Review: Them at Riverside Theatres

Review by Nola Bartolo


Lara Week, La Mama and Critical Stages Touring present Them, written by the award winning Samah Sabawi which opened last night at Riverside Theatre in Parramatta. Them is an extremely important piece with its harrowing yet humorously honest depiction of the reality of war. The reality that so many people across the globe are facing. The reality that we as an Australian audience need to see. Who are ‘they’ and who are ‘them’? Good question. We are never really told where they are. It could be any Arabic speaking people in any Arabic speaking land. However, we are told who they are. They are the face of many displaced peoples in the world today.


The director has done a wonderful job of personalising the performance. Even as audience walks in we find the cast singing in Arabic and dancing, clapping and having a fun time. So, early on we are shown the human side to these characters. Friends, simply having fun. We too clap along and enjoy the music and the dancing. We identify. Well, I certainly did. The beautiful energy and connection between the actors and the writer were evident as when Samah Sabawi walked in she danced with them on the stage for but a moment. A proud and intimate moment to witness. I could feel the love between them. The play begins with the sound of bombs quickly changing the mood and we are brought into the stark reality of this young couple and their baby. Leila played beautifully by Taj Aldeeb vulnerable performance and Omar who was brilliantly brought to life by Adbulrahman Hammoud, hide under their bed with their young baby. Omar, who is an idealist, filled with hope brings sweet romantic humour to the relationship as he tries very hard to bring a chaotic and dire situation some normality. He almost succeeds. Leila wants desperately to leave the war-torn city to save themselves and their young baby. Omar is not so sure. Are they prepared to pay the price or not?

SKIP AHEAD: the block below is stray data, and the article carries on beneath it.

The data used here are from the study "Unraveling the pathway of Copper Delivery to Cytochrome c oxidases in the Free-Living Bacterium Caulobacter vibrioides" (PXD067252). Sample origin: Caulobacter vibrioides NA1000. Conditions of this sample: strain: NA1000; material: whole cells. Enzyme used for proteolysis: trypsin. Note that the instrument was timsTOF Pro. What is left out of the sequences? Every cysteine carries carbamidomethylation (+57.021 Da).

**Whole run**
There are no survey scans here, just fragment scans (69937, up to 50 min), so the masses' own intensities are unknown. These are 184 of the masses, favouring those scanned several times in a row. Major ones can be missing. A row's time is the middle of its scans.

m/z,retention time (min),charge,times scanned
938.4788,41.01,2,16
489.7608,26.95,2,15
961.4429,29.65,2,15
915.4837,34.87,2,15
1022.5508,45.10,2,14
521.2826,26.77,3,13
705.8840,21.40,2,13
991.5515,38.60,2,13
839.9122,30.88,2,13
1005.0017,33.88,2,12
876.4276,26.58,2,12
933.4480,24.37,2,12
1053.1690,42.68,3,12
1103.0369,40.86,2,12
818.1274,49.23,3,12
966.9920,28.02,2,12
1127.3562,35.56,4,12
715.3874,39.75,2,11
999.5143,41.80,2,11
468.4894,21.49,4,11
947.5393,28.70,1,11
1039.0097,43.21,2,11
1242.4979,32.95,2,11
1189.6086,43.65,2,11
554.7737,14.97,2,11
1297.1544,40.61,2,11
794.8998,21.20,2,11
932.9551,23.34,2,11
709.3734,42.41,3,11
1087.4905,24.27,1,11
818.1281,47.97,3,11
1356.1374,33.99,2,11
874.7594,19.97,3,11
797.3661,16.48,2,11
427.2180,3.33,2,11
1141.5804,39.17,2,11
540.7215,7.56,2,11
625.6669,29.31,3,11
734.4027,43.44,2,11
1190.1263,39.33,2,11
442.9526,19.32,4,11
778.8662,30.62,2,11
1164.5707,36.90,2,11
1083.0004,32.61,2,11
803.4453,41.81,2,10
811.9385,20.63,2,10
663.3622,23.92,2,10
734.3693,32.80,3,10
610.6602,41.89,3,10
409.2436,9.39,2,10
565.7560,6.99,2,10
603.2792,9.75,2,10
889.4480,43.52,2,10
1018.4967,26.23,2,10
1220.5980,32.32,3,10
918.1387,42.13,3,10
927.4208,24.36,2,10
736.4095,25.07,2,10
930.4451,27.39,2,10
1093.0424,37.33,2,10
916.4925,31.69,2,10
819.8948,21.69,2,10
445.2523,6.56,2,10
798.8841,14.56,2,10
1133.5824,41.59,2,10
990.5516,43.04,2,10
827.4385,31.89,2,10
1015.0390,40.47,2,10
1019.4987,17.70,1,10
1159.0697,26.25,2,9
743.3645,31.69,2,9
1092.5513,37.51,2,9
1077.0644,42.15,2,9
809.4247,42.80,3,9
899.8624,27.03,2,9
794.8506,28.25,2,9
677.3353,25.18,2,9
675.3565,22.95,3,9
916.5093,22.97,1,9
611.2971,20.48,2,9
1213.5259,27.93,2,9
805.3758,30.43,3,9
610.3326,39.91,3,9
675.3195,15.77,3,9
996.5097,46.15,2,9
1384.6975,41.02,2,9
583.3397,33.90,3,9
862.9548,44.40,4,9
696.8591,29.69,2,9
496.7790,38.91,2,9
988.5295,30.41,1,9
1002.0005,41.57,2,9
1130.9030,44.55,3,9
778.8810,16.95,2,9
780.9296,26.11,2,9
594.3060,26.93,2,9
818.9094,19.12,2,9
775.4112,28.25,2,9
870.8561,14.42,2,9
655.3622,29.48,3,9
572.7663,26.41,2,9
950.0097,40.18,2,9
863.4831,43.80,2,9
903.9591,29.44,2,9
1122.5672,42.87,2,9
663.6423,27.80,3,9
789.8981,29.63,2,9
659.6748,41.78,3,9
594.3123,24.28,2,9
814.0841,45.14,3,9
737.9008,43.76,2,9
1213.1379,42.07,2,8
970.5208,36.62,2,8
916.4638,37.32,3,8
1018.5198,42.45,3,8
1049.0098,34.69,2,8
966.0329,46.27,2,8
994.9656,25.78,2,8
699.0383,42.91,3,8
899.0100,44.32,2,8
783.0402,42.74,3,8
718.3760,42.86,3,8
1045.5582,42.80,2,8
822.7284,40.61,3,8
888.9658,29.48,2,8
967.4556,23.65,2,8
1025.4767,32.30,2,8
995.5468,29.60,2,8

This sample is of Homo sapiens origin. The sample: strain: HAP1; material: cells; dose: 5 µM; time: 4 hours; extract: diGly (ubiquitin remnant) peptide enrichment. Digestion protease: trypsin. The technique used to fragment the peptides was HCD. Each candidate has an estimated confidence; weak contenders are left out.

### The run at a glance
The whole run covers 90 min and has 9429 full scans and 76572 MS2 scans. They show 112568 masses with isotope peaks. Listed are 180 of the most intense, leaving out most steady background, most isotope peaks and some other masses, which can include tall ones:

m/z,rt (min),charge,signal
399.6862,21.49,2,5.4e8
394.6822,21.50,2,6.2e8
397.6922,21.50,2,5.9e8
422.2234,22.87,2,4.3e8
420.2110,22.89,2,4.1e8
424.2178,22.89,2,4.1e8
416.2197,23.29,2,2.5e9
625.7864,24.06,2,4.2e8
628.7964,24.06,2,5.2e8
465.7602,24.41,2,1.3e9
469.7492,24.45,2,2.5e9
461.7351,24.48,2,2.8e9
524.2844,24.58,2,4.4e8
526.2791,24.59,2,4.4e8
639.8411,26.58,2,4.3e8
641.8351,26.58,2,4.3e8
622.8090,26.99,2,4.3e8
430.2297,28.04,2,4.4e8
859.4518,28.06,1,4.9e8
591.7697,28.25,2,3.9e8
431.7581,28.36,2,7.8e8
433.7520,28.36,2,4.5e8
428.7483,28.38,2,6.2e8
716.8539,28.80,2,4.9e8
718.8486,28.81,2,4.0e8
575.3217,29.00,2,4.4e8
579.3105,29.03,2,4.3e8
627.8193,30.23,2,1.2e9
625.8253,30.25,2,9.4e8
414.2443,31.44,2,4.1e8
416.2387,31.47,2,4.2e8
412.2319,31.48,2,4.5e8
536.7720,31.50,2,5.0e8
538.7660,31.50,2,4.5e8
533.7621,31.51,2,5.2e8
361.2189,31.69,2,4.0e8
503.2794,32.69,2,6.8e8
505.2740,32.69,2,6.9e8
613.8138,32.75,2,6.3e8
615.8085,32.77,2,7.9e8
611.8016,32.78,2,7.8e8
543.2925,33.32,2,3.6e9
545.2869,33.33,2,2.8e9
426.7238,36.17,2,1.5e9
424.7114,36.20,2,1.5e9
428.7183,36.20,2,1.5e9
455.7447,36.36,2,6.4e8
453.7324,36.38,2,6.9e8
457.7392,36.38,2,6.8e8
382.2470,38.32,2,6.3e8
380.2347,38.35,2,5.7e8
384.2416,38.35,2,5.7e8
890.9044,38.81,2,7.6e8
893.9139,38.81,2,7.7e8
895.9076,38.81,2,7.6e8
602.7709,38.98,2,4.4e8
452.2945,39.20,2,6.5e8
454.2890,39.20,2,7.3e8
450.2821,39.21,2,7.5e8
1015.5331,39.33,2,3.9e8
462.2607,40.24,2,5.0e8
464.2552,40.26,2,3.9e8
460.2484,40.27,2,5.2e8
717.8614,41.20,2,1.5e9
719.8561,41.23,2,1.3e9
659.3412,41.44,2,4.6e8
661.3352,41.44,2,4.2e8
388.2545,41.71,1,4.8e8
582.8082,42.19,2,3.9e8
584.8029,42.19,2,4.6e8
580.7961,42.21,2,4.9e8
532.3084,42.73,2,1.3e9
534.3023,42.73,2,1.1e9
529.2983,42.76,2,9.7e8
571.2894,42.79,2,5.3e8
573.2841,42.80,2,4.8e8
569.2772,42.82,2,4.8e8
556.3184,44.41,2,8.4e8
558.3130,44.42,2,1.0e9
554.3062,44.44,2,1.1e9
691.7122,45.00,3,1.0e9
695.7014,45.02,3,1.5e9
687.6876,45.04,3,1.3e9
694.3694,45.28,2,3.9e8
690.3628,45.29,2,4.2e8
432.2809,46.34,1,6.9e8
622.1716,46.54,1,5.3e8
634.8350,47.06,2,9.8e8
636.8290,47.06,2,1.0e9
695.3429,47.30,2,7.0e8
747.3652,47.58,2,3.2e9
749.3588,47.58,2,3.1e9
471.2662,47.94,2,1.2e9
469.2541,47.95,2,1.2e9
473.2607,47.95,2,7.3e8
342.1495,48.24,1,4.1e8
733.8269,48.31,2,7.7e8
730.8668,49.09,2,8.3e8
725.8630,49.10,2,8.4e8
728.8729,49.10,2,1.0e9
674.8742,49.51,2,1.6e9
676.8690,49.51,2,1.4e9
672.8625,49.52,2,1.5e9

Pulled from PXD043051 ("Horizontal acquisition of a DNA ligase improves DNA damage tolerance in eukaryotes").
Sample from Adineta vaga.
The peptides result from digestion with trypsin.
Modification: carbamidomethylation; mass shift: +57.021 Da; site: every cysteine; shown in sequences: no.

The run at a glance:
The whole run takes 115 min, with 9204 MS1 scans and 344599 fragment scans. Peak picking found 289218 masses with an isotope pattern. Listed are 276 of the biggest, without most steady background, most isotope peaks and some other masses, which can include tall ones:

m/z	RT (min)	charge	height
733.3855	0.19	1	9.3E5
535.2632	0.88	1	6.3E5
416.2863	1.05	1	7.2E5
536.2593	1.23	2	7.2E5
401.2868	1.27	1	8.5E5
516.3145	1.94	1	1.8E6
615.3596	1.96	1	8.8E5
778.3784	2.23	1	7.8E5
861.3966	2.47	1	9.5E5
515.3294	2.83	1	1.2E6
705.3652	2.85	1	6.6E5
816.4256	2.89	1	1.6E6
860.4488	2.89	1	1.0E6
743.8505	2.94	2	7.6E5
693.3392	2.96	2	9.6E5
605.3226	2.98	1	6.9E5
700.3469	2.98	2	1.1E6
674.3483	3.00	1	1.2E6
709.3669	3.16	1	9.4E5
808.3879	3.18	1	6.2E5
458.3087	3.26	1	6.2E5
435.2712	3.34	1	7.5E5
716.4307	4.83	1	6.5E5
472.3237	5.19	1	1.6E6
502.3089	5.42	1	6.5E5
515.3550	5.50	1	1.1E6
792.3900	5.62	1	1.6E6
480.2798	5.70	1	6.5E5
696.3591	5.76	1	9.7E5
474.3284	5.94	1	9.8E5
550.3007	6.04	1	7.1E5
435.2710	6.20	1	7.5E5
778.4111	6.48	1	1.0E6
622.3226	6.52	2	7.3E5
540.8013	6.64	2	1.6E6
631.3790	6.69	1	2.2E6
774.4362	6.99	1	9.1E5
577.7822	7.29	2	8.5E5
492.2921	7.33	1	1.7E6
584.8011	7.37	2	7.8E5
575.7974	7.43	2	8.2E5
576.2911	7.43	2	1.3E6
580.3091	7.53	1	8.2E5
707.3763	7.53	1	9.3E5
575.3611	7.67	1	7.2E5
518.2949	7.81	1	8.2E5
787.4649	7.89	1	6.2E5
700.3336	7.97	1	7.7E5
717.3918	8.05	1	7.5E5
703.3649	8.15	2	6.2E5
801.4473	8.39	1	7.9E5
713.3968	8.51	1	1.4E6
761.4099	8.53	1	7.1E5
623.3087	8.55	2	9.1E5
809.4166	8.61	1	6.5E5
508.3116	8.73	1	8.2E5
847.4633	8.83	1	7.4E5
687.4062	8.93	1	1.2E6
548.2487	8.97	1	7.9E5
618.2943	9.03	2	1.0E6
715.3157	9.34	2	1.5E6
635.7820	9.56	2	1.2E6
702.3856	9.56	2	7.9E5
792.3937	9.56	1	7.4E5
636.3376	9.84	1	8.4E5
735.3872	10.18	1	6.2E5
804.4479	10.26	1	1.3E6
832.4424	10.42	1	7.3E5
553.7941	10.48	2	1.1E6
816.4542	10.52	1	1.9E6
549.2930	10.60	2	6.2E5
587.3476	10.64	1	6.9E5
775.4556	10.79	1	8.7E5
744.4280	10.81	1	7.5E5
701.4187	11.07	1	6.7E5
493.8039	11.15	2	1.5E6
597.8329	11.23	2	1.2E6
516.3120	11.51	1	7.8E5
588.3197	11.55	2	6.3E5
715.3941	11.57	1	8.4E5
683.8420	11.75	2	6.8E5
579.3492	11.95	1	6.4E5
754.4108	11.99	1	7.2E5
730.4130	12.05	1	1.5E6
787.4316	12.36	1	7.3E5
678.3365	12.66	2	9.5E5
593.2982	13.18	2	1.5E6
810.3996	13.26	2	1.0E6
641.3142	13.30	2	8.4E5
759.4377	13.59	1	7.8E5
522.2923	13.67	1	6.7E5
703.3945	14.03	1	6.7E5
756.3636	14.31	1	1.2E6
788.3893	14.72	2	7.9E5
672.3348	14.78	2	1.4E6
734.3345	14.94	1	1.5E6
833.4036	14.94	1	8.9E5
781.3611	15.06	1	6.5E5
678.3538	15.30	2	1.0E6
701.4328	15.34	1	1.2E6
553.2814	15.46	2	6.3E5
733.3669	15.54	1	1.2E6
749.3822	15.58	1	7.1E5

The play takes us into the lives of this young couple, their friends Mohamed played by Sahil Saluja, Majid played by Mehran Tajbakhsh, the Piano Man played by Meena Shamaly and Omar’s sister powerfully played with grit by Claudia Greenstone. Lara Week’s set design was perfectly simplistic and effective in setting the stage. Hanging louvered window shutters, basic furniture rolled in and out on wheels and rubble set along the back of the stage take us into their home and living environment. Shane Grant’s lighting design of hanging light bulbs adds to the effect.


It takes a village to raise a child and this play has taken a village to help it come to fruition and put page to stage.

Them is a thought provoking, hard hitting and heartbreaking piece of work that discusses big themes that cannot and should not be ignored. Beautifully written by Sabawi, with genuine direction from Popov who has been able to draw the best out of the cast. The acting is raw, vulnerable, funny and powerful. All performers had my attention. All of them. Do not miss this!


The Australian Tour dates run from July – September. For details and more information head to

www.criticalstages.com.au.


Image Credit: Mark Gambino